Memorandum by Mr. Joseph J. O’Connell, Jr., General Counsel Department of the Treasury, to Mr. Robert W. Maxwell, Commissioner of Accounts, Department of the Treasury

On January 10, 1947, the Chief of the Accounting and Bookkeeping Division1 of the General Accounting Office informed you by letter that he was returning unsigned certain warrants transferring payments by various foreign governments to special accounts for expenses in connection with the so-called lend-lease pipeline agreements. He stated that in his opinion Congress had intended, under Public Law 521, 79th Congress, that lend-lease shipments should stop on December 31, 1946. Thereafter, representatives of the Russian Government contended both to the State Department and the Bureau of Federal Supply that title to various lead-lease material had passed to the Russian Government on or before December 31, 1946. I determined, after careful consideration, that title to certain of such material had passed in the light of the agreement of October 15, 1945, with the Russian Government, namely, material which the Russians had been notified was available for delivery to them and as to which either of the following had happened on or before December 31: (a) the lapse of three months which, pursuant to the agreement, made title pass automatically, or (b) the issuance of letters of acceptance or shipping [Page 657] instructions by the Russians. Together with Mr. Chester Lane of the State Department and Mr. Clifton E. Mack of the Bureau of Federal Supply, I called upon the Comptroller General2 and informed him of this determination, and subsequently Mr. McFarland3 of that office telephoned me and said that the Comptroller General would interpose no objection provided that no appropriated funds were expended. This required further clarification since it would be necessary to incur some expense in connection with loading goods from warehouses, including Army depots, and also in connection with the issuance of shipping instructions by the Bureau of Federal Supply, and other administrative expenses such as documentation, audit, etc. On January 31, 1947, I had another telephone conversation with Mr. McFarland and obtained the assurance that expenditures of this kind were not included in the class deemed objectionable by the Comptroller General. Mr. McFarland said he understood that the Bureau of Federal Supply would reimburse the War Department for loading expenses, and in turn bill the Russian Government. I am informed that in accordance with this opinion the Bureau of Federal Supply is releasing to the Russians all material covered by the pipeline agreements to which title passed on or before December 31.4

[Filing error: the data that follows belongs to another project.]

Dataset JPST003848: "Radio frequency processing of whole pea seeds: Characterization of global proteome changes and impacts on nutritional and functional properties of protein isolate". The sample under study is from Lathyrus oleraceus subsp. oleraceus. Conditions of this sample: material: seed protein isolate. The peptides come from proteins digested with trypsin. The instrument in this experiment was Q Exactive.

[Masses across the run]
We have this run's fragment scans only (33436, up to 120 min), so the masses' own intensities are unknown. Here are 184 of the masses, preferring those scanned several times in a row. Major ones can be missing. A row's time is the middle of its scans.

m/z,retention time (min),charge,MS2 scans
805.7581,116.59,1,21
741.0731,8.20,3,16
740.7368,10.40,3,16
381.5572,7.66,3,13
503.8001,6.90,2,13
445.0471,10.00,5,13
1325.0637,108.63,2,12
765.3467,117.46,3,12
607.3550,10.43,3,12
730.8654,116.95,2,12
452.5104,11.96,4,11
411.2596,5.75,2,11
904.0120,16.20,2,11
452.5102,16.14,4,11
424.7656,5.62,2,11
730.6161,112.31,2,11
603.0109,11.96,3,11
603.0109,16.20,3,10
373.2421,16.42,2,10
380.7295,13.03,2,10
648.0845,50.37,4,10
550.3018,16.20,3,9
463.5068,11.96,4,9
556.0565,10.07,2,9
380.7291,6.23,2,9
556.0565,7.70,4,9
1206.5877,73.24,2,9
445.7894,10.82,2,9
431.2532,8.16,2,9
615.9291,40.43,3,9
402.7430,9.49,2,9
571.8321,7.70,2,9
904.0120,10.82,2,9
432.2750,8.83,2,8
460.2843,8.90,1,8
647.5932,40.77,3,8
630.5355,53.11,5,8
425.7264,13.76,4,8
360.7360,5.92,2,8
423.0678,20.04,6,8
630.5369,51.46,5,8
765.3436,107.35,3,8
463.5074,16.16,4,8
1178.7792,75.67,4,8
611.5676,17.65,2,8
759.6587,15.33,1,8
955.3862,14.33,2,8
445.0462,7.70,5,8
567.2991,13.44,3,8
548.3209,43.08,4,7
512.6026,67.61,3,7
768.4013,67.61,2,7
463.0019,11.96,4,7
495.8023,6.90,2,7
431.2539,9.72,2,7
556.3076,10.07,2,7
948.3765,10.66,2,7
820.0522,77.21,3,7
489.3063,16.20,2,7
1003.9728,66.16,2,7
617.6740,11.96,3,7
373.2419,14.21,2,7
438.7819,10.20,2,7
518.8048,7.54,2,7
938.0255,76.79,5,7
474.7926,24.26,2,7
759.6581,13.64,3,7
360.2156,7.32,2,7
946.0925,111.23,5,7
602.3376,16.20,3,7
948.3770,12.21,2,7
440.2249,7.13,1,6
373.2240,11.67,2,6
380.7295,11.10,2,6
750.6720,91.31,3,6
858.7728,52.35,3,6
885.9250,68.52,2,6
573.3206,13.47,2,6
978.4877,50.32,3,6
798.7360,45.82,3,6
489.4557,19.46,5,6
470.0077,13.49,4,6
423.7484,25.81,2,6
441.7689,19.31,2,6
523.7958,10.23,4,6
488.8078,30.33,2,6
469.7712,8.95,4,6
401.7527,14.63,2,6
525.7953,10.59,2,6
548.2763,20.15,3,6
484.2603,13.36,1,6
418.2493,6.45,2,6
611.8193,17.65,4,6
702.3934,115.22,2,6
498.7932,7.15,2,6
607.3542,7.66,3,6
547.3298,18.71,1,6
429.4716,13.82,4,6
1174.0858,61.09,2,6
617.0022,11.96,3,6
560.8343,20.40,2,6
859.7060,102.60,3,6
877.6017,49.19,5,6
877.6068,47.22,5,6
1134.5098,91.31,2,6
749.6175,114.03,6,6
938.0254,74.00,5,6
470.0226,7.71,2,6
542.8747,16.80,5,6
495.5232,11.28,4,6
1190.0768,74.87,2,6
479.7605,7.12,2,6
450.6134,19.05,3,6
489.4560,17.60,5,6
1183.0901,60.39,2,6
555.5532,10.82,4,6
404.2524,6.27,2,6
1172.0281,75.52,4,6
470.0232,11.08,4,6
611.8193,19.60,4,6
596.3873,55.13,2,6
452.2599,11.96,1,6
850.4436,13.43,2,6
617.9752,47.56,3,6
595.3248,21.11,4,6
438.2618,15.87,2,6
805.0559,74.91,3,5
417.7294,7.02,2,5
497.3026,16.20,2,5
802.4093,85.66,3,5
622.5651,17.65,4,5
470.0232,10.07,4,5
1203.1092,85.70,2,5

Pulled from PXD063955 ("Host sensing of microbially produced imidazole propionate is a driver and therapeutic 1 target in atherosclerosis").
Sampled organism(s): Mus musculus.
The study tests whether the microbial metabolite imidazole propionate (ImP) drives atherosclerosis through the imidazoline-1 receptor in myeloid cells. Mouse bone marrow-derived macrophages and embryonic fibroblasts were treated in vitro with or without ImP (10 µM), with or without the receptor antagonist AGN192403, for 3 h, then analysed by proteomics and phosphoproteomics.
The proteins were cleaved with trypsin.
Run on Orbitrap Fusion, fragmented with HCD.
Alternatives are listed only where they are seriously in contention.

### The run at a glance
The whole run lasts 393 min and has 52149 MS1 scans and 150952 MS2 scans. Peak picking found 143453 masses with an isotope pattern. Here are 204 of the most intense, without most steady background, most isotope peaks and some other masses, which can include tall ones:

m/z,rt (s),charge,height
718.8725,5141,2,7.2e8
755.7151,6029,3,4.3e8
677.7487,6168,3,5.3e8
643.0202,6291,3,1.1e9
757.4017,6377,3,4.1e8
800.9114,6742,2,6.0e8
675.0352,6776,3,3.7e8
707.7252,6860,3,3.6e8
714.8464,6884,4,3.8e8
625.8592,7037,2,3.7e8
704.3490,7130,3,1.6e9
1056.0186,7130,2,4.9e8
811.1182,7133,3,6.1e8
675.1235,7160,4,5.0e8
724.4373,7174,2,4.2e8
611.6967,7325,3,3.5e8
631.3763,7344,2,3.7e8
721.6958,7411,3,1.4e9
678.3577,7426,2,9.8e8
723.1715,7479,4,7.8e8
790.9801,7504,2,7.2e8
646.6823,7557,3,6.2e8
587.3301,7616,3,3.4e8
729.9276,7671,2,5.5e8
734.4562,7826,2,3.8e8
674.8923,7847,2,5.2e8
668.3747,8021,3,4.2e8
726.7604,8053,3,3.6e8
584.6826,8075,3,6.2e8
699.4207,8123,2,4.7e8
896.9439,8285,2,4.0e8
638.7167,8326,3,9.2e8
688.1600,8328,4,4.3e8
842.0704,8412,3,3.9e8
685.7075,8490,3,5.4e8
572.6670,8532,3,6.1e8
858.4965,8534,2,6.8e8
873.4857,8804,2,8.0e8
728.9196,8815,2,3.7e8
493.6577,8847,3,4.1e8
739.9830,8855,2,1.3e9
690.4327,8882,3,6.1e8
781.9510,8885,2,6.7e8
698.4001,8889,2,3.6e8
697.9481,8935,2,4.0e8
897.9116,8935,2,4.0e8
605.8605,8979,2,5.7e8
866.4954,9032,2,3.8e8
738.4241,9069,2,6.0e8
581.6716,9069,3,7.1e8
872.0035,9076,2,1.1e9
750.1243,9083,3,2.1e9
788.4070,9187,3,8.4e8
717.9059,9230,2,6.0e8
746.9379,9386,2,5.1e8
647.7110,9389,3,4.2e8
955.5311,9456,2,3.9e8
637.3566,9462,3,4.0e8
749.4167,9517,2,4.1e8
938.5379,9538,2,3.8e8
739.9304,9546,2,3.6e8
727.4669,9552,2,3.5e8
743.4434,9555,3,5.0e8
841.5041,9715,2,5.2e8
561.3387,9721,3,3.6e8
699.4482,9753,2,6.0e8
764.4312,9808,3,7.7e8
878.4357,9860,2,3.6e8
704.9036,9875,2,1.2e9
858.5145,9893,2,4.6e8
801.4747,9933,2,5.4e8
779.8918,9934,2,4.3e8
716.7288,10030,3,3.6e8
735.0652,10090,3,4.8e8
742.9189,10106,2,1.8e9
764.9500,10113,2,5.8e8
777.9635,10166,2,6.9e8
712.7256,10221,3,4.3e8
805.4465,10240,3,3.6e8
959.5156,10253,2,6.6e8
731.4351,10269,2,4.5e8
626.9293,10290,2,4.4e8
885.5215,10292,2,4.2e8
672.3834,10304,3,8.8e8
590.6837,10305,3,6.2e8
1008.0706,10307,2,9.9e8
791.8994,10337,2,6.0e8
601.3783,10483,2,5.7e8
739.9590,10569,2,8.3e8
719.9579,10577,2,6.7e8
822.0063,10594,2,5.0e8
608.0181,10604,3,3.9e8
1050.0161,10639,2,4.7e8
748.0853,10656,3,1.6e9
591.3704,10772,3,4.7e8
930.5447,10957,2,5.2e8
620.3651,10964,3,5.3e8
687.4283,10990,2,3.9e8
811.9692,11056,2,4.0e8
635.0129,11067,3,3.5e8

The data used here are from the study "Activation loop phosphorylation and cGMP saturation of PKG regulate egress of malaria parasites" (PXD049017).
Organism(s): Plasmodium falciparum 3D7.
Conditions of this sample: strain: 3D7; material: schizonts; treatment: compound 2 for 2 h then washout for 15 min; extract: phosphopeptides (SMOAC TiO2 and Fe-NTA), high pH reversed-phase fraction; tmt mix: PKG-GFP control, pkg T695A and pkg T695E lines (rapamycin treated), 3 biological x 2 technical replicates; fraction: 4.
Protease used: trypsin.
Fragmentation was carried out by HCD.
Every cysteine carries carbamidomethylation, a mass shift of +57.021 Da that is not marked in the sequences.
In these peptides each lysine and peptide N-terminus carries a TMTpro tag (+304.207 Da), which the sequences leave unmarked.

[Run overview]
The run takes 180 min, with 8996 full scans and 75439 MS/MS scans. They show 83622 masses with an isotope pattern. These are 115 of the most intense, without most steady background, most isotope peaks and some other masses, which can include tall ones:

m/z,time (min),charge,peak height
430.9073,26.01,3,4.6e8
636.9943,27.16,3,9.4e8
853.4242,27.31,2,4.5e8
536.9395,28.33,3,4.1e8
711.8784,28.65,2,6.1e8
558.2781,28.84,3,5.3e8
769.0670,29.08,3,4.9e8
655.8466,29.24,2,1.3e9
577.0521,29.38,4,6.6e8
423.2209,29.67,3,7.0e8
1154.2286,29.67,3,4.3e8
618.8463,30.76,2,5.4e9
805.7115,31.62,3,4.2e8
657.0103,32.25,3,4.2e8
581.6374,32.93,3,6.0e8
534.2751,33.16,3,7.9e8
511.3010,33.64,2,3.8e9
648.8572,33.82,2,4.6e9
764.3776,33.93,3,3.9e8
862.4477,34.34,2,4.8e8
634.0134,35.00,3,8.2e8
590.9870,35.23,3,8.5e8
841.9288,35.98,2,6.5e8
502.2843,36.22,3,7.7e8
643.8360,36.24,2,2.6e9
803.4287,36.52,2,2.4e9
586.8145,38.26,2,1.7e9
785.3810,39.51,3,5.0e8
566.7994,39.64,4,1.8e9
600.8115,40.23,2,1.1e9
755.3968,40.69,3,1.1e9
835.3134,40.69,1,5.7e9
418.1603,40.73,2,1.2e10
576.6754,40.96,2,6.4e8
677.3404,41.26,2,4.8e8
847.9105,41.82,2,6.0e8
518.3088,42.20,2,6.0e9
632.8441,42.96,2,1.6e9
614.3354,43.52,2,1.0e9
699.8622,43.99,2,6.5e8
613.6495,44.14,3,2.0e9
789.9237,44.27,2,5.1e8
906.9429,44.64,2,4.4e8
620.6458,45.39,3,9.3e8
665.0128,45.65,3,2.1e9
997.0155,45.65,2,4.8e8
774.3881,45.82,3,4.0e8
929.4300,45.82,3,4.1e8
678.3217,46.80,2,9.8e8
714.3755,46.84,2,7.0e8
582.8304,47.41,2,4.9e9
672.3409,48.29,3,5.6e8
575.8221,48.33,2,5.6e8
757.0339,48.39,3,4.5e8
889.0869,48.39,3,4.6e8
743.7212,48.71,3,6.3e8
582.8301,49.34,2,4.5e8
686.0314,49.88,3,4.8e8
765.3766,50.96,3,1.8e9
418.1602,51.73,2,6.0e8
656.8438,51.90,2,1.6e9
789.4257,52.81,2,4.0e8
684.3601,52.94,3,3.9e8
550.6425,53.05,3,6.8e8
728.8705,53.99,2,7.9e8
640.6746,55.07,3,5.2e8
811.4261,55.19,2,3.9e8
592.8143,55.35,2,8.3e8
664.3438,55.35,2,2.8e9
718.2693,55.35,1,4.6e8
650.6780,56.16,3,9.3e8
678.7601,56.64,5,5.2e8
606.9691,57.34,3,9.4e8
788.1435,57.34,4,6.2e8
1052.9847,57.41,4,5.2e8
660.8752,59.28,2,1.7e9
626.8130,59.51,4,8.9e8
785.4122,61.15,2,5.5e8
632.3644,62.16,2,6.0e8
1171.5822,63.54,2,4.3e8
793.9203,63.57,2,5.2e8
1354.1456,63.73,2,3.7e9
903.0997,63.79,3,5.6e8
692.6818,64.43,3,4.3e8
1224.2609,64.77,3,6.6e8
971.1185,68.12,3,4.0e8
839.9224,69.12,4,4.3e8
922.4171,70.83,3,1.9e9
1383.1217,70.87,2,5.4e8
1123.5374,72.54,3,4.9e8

Joseph J. O’Connell, Jr.
  1. J. Darlington Denit.
  2. Lindsay C. Warren.
  3. John C. McFarland, General Counsel, General Accounting Office.
  4. In his memorandum of December 5, reviewing the facts surrounding the export of Lend-Lease material to the Soviet Union early in 1947, Mr. Cardozo wrote in part: “The decision to permit the Soviet Government after December 31, 1946, to take custody of those items in the pipeline which were covered by paragraph B of Schedule II of the Agreement of October 15, 1945, was based entirely on legal conclusions.… Despite the conclusion by the members of the legal division of OFLC [Office of the Foreign Liquidation Commissioner] in the State Department and by members of the General Counsel’s staff in the Treasury Department, and members of the staff of the Chief Counsel of the Bureau of Federal Supply, that, under the circumstances then existing, the Russian position was justified, action on their contention was taken only after prior explicit clearance with the Comptroller General and his General Counsel.… The fact that these deliveries to Soviet custody were still taking place was also communicated to members of Congress and committee staffs from time to time.” (861.24/12–547)